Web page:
And pare the resulting tenon faces front & back. Usually I choose a heavy, 2″ framing chisel.
Now comes the extra step – sawing out the stuff between the tenons. I use a fine-tooth turning, or bow, saw to cut out the waste. I stay above the shoulder, leaving some to be chopped out with the chisel.
a detail of that step –
Daniel & I put together a video that shows some of the steps. and it’s less than half-an-hour for once.
But I didn’t show you the (yellow-shafted) northern flickers (Colaptes auratus) outside the shop window two days ago:
For any new readers, or to re-cap for anyone – the major work I have underway for this year is a copy of a large 1680s press cupboard made in Essex County Massachusetts. The original is now at the Massachusetts Historical Society in Boston. https://www.masshist.org/highlights/index.php#id=3231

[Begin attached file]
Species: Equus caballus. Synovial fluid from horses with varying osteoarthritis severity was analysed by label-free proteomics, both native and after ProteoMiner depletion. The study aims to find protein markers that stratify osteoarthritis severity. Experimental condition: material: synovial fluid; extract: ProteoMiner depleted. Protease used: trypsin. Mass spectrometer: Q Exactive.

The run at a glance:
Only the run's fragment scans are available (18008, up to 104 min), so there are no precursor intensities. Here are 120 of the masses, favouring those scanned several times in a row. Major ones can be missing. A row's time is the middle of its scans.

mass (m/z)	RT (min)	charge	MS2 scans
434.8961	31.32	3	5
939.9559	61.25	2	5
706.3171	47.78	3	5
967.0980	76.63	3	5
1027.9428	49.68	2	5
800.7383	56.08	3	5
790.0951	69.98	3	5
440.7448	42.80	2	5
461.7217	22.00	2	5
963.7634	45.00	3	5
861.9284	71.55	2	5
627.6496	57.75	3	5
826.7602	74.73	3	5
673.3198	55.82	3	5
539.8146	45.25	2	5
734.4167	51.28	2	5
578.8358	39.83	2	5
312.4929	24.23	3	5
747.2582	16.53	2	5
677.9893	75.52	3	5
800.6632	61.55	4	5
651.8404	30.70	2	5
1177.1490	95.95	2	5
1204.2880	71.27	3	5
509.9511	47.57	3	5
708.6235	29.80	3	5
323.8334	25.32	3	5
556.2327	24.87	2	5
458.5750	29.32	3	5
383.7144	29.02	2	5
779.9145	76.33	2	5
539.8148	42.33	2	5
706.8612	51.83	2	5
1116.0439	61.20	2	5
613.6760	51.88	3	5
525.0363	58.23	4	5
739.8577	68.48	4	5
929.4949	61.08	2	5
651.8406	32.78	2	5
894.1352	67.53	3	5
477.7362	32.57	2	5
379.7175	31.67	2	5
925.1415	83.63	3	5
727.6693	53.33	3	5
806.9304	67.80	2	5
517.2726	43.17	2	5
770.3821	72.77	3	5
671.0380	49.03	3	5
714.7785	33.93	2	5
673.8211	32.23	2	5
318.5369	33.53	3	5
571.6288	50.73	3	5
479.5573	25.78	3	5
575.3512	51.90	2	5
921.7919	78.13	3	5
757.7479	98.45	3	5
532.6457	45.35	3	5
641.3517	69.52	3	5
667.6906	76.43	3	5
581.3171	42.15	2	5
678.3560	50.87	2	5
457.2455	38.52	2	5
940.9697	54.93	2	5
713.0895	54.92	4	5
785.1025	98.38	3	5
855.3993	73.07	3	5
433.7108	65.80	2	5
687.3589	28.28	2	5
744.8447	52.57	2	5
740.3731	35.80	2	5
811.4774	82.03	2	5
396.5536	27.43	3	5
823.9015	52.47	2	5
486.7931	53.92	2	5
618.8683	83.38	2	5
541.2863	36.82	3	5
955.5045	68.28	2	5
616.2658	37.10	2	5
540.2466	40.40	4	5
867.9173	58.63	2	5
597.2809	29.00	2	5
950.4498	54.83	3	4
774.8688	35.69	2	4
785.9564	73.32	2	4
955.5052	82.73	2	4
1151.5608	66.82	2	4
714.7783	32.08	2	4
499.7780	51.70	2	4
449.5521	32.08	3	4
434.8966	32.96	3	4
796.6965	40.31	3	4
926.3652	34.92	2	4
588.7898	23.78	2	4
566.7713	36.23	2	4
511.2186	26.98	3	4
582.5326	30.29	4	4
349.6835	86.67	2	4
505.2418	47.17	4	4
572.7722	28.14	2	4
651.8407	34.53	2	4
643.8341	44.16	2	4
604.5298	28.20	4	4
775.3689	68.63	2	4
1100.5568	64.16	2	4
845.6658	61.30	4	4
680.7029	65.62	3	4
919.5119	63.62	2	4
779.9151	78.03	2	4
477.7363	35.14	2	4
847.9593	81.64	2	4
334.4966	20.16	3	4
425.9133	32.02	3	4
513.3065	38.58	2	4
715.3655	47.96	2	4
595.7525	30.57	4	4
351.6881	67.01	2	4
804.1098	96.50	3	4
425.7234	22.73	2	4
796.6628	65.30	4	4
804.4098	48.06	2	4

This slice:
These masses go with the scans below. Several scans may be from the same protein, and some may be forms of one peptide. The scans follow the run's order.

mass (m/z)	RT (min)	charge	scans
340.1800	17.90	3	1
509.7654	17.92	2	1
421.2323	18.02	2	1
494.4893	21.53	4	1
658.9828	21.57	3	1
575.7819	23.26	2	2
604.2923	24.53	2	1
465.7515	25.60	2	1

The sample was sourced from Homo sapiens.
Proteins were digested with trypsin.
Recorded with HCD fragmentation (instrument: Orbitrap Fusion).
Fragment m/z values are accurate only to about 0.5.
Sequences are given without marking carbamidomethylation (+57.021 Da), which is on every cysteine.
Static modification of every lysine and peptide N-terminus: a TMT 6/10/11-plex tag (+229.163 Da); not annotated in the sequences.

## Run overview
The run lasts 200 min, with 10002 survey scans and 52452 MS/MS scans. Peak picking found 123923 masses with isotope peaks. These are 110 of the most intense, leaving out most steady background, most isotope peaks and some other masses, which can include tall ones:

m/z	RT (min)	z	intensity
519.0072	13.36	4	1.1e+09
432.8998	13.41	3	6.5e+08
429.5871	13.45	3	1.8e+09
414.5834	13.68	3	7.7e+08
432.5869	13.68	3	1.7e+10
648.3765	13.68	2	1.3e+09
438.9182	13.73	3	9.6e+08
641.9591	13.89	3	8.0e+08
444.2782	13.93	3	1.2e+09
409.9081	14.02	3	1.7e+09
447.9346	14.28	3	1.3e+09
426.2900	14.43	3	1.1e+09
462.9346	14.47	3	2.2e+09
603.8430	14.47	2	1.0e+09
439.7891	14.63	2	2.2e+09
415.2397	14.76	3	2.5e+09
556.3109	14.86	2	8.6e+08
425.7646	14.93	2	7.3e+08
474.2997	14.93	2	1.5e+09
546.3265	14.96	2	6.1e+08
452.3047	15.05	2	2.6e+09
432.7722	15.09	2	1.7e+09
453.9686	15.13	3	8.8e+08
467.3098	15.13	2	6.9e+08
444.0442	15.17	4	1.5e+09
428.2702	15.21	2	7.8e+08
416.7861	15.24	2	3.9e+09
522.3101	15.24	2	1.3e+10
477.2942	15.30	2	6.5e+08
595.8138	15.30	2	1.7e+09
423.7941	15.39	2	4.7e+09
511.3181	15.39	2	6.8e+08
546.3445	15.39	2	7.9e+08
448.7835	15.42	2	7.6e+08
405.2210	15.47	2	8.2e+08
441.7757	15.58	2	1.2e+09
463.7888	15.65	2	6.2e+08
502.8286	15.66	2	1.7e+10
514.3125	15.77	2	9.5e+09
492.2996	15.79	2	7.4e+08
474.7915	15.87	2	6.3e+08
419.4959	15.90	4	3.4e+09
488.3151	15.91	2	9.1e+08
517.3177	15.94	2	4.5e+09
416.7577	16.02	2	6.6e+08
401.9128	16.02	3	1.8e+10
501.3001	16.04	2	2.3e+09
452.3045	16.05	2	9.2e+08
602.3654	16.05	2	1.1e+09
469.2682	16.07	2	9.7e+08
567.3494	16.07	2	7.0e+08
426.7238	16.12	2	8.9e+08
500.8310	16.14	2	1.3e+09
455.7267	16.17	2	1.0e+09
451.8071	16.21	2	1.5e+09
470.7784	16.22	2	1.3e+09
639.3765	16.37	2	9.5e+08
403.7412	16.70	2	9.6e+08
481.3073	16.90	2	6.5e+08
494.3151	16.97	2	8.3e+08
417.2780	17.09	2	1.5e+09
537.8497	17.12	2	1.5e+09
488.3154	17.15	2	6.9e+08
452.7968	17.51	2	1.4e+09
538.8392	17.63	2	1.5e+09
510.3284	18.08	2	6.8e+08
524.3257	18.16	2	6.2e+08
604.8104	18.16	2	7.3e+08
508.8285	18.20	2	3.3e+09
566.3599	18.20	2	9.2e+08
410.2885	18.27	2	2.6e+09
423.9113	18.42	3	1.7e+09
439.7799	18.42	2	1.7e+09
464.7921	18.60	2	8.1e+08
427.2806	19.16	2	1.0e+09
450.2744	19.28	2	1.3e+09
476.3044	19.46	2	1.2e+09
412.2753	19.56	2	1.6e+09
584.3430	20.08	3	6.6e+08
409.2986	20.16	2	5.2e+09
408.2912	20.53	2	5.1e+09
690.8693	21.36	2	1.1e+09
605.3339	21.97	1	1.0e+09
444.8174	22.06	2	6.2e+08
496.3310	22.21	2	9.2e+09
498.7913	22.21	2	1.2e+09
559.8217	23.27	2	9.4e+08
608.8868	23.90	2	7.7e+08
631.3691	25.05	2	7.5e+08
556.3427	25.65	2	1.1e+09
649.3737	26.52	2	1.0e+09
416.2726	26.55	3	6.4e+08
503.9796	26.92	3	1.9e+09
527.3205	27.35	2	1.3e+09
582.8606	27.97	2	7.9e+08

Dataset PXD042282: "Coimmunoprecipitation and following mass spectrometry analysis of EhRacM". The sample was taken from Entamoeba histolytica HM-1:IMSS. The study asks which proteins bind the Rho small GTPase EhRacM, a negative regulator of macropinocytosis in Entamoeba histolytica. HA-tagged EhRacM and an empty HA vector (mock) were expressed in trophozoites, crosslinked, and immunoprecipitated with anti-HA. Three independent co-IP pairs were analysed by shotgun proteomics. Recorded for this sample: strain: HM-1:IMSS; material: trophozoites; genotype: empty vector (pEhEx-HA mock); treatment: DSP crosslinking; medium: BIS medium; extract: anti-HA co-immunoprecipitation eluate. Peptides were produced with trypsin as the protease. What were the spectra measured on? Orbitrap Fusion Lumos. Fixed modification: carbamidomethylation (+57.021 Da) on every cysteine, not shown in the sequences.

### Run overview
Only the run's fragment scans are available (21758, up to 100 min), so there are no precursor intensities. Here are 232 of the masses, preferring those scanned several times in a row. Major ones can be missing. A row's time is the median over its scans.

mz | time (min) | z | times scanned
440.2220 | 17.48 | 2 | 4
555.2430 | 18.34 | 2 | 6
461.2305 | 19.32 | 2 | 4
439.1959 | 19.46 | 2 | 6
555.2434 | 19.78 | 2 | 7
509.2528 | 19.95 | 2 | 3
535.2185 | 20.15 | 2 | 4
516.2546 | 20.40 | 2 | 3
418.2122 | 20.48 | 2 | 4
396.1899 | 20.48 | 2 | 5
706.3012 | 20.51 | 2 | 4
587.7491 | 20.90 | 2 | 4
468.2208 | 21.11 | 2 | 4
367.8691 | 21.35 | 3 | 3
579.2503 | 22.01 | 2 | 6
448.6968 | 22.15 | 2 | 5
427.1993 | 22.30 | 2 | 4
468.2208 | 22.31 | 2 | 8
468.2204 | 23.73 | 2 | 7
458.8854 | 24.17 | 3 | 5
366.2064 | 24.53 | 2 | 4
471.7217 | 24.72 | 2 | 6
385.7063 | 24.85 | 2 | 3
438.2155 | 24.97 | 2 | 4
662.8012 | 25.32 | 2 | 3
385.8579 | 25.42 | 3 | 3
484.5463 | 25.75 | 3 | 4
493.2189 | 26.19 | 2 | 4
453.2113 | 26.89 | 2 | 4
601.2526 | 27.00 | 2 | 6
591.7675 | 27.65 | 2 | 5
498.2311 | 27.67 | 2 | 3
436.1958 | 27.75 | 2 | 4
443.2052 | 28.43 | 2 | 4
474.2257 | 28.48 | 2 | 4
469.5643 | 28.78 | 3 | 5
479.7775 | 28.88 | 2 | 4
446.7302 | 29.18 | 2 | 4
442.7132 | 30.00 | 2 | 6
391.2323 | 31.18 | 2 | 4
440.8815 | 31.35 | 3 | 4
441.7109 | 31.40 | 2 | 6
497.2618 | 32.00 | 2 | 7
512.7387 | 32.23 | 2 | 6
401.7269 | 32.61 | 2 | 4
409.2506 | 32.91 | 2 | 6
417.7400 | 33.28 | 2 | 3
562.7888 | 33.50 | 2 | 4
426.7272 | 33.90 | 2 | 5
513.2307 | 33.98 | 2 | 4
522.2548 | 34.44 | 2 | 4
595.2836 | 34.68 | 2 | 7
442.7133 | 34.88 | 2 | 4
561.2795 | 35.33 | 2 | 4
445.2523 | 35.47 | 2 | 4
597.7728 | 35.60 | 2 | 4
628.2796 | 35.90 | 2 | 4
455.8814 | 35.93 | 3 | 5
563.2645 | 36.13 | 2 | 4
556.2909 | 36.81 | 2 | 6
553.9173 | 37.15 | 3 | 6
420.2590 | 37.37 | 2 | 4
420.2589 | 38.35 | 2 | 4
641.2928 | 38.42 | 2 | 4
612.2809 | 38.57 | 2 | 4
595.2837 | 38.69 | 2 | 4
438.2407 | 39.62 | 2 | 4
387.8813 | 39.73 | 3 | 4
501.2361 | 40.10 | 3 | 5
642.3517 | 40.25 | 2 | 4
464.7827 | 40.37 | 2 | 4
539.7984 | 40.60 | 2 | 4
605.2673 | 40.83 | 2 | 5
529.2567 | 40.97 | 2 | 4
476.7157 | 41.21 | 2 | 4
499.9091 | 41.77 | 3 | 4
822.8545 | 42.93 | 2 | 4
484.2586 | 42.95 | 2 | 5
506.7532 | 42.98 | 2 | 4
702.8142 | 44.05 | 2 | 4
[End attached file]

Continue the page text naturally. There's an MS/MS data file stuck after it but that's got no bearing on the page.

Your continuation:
My notes in the blog show that I first posted about the cupboard project in mid-February. At that point, I planed what oak I had on hand, which wasn’t much. Then in early March got a short log and began planing stock. And kept on, in between other projects. Now much of that planed stock has reached the point where I can take the next steps. So now it will begin to look like something. If you want to see what’s come before, I went back to the blog posts about it and added the line “Essex County cupboard project 2021” so a search on the blog for that phrase will get all the posts (except this one, because I’m still writing it) – https://pfollansbee.wordpress.com/?s=Essex+County+cupboard+project+2021